This page presents a list of organisations and institutions with which the CGEH works closely, or in which CGEH scholars feature prominently:
ESTER (European graduate School for Training in Economic and Social-historical Research)
GEHN (Global Economics History Network - LSE)
|The Institutions of the Open Society Knowledge Centre (view video of Prof. Dr. Bas van Bavel, director of the IOS Centre talk about the project here)|
|The IEHA was established in 1960, and unites economic historians from almost 40 countries in Africa, America, Asia, Europe and Oceania. Today the seat of the Associaction is Utrecht. The aims of the IEHA are to maintain and develop personal contacts between scholars interested in economic history and to encourage all forms of research and publications relevant to the development and diffusion of economic history. Every three or four years the IEHA organizes a World Economic History Congress. The association's next congress will take place in Stellenbosch in 2012.|
The N.W. Posthumus Institute is the Research School for Economic and Social History in the Netherlands and Flanders, including research focusing on non-Western history, world history and social-cultural history. The Posthumus Institute promotes innovative and advanced interdisciplinary research in economic and social history by stimulating joint research programs of participating institutes and provides a PhD training in economic and social history.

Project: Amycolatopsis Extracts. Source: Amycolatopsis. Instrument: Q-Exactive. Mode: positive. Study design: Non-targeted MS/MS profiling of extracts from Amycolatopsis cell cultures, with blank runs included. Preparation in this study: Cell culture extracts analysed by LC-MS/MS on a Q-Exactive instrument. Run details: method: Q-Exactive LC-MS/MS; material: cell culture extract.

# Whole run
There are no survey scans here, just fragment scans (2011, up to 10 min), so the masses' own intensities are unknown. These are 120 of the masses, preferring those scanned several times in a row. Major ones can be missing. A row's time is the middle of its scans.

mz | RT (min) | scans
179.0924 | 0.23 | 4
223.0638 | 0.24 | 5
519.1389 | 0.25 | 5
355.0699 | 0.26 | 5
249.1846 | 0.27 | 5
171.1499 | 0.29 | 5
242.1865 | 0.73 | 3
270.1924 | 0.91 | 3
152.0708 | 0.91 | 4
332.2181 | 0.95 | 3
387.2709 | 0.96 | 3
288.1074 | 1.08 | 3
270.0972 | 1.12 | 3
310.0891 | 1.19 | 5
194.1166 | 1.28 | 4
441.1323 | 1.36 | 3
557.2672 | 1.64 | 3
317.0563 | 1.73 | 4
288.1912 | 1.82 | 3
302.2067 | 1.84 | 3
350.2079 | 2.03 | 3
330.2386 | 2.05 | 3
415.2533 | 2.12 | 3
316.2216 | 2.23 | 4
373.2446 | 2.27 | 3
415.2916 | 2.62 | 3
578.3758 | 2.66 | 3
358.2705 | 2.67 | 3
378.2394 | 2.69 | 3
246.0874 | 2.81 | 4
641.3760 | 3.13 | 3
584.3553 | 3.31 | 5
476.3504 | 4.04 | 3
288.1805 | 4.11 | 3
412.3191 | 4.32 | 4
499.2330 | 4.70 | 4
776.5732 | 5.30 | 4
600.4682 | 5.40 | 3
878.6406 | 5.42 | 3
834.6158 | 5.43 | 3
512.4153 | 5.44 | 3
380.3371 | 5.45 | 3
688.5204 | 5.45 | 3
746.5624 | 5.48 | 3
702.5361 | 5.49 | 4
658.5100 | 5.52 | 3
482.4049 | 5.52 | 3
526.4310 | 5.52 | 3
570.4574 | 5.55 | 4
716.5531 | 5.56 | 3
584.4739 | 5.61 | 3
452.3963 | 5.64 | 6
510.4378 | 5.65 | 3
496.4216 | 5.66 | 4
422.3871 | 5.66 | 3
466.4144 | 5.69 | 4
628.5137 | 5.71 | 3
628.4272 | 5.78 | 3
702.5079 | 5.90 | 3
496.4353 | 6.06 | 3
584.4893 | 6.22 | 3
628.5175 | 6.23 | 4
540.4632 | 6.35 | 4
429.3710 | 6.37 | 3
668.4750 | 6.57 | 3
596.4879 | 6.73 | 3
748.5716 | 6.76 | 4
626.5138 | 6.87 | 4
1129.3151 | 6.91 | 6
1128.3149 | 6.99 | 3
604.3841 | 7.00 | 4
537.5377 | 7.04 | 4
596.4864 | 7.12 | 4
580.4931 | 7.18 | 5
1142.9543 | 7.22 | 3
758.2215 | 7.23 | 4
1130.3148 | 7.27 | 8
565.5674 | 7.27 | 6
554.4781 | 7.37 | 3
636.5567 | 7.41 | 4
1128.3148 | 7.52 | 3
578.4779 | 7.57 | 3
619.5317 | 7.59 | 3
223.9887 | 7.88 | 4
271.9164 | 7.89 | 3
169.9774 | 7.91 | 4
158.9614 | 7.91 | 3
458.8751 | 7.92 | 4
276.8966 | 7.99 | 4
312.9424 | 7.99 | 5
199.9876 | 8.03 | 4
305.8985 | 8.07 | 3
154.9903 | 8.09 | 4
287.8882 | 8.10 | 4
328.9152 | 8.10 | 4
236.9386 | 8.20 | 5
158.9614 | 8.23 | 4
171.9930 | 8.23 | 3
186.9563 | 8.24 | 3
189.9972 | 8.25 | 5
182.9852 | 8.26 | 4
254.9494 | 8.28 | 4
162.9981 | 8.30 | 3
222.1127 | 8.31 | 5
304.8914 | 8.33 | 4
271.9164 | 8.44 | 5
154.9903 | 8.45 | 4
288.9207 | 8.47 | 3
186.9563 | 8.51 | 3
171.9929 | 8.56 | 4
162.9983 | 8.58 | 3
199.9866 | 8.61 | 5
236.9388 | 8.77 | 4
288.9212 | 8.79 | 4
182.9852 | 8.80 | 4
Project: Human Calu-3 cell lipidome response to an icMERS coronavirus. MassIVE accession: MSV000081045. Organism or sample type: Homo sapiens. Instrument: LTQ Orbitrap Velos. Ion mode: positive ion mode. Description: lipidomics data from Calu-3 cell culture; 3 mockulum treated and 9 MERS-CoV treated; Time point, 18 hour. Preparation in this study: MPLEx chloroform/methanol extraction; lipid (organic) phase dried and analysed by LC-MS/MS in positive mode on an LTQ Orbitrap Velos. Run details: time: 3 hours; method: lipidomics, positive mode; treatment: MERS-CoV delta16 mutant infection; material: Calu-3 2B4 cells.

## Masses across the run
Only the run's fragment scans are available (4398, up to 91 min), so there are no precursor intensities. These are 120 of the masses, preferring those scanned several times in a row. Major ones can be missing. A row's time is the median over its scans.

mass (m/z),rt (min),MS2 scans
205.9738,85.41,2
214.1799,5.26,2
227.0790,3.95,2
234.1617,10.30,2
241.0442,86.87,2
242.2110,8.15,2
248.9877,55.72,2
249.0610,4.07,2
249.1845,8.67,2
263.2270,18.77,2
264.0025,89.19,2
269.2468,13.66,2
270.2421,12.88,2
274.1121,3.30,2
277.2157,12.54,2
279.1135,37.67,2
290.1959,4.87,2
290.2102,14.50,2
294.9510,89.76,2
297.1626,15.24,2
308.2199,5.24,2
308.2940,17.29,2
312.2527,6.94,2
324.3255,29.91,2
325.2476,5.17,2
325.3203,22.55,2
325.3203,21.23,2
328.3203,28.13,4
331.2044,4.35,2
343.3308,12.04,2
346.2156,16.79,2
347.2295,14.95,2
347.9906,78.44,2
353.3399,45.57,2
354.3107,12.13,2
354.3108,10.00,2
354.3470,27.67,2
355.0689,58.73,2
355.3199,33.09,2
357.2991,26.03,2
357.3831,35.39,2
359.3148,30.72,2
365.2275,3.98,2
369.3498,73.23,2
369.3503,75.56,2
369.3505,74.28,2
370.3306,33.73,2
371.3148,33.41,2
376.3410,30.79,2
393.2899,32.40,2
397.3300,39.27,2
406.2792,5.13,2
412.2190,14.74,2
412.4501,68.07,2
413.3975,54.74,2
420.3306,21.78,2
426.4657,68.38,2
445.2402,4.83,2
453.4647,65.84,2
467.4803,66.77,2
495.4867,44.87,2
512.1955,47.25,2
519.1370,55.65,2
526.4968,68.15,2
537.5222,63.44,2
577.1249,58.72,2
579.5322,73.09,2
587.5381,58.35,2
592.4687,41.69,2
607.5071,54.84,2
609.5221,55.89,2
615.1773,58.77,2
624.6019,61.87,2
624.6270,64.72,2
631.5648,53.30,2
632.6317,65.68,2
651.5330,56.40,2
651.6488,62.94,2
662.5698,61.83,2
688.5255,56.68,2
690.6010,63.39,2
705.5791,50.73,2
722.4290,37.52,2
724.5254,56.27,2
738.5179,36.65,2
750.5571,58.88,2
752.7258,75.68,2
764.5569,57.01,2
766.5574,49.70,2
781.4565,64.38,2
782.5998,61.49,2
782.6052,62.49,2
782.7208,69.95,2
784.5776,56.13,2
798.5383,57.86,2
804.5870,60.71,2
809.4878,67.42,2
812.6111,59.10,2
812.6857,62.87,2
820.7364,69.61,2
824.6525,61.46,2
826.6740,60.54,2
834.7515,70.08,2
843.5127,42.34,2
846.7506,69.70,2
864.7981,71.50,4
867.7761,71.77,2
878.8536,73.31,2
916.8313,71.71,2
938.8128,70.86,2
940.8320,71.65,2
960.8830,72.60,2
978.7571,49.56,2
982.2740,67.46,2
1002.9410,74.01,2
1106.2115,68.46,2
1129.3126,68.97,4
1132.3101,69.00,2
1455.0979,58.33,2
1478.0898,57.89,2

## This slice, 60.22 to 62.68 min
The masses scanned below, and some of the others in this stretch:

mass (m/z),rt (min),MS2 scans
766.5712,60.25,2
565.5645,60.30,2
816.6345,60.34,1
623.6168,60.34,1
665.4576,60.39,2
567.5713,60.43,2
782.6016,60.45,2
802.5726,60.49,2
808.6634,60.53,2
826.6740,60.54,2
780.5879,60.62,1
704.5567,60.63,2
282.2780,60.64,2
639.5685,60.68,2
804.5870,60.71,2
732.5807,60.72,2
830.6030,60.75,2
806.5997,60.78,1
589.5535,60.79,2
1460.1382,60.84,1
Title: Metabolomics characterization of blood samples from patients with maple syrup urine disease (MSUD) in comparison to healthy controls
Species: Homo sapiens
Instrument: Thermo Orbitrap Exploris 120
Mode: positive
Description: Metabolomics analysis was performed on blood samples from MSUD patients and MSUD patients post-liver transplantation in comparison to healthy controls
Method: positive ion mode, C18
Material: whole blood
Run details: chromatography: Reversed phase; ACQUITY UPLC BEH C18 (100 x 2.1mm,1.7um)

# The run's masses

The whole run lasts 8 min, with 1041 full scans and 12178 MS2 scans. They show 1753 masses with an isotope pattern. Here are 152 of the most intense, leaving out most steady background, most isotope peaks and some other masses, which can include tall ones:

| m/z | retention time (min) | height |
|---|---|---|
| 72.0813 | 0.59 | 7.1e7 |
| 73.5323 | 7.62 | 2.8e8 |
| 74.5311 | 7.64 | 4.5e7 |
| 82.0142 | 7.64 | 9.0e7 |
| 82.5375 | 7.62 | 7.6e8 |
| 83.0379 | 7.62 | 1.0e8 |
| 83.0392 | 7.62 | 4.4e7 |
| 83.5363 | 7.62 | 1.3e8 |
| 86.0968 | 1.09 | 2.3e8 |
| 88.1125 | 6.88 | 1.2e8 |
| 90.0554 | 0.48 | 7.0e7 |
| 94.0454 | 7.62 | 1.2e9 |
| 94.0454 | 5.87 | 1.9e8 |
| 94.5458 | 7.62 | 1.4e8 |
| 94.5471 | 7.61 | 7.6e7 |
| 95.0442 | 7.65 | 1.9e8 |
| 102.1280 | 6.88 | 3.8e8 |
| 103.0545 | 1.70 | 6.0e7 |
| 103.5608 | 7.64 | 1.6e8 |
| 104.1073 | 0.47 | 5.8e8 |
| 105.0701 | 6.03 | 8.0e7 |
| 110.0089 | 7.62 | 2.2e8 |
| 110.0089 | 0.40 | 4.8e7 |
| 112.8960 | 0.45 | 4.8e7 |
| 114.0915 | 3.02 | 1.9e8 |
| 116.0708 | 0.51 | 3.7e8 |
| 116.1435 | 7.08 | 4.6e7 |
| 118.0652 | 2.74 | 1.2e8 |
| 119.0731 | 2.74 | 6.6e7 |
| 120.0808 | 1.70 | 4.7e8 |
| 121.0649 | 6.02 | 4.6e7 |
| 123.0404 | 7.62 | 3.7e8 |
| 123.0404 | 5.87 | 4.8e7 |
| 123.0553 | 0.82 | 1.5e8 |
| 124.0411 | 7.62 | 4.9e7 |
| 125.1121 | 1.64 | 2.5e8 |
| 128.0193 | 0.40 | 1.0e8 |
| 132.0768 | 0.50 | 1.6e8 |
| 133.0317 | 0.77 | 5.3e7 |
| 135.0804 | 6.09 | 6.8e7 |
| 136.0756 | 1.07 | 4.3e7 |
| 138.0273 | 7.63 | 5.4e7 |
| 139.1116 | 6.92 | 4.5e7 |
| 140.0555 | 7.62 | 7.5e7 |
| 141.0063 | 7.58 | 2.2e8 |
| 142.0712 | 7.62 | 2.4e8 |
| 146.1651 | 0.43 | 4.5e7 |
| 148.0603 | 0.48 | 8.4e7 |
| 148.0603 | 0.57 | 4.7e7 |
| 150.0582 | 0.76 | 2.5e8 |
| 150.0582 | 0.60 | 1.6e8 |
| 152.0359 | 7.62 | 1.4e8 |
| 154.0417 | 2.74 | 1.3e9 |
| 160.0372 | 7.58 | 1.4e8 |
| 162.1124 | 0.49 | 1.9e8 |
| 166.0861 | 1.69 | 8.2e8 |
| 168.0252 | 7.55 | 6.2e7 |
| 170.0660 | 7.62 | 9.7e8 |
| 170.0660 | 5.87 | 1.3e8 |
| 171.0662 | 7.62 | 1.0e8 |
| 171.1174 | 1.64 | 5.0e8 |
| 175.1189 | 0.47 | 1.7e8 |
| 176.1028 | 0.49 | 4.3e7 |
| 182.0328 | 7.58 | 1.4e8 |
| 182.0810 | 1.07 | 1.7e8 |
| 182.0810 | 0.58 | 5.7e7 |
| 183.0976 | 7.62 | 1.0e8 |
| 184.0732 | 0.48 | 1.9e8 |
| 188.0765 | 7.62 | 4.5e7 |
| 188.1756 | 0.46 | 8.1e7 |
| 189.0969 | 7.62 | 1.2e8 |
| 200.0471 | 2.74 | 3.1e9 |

|The International Institute of Social History (IISH) was officially established on November 25, 1935, but its history goes back to the 1920s. In 1914, Nicolaas W. Posthumus (1880-1960), who ranked among the pioneers of modern economic history in the Netherlands had set up the Netherlands Economic History Archive (NEHA), the first of a series of scholarly institutions he initiated. The NEHA concentrated on the preservation of archives of companies and related organizations, and on the collection of other sources relevant to economic history. The Institute grew out of the expanding collections of social and cultural historical materials at the NEHA which required a different approach and out of a need to preserve the papers of the labour movements of the Soviet Union and Germany which were under threat as a result of the political developments of the 1930s. Today virtual users outnumber those in the Reading Room by about 150 to 1. The online catalogue and other finding aids are accessible from a website as well as through the RLIN system of the Research Libraries Group. Other electronic facilities include webguides, current bibliographies, discussion lists, and a news service. At the same time, though an essential part of the Institute's activities from the start, research has become increasingly important. Perhaps its best-known products are the International Review of Social History, published by Cambridge University Press, and the European Social Science History Conference, which every other year brings about 1,000 researchers from dozens of countries and many disciplines to the Netherlands.|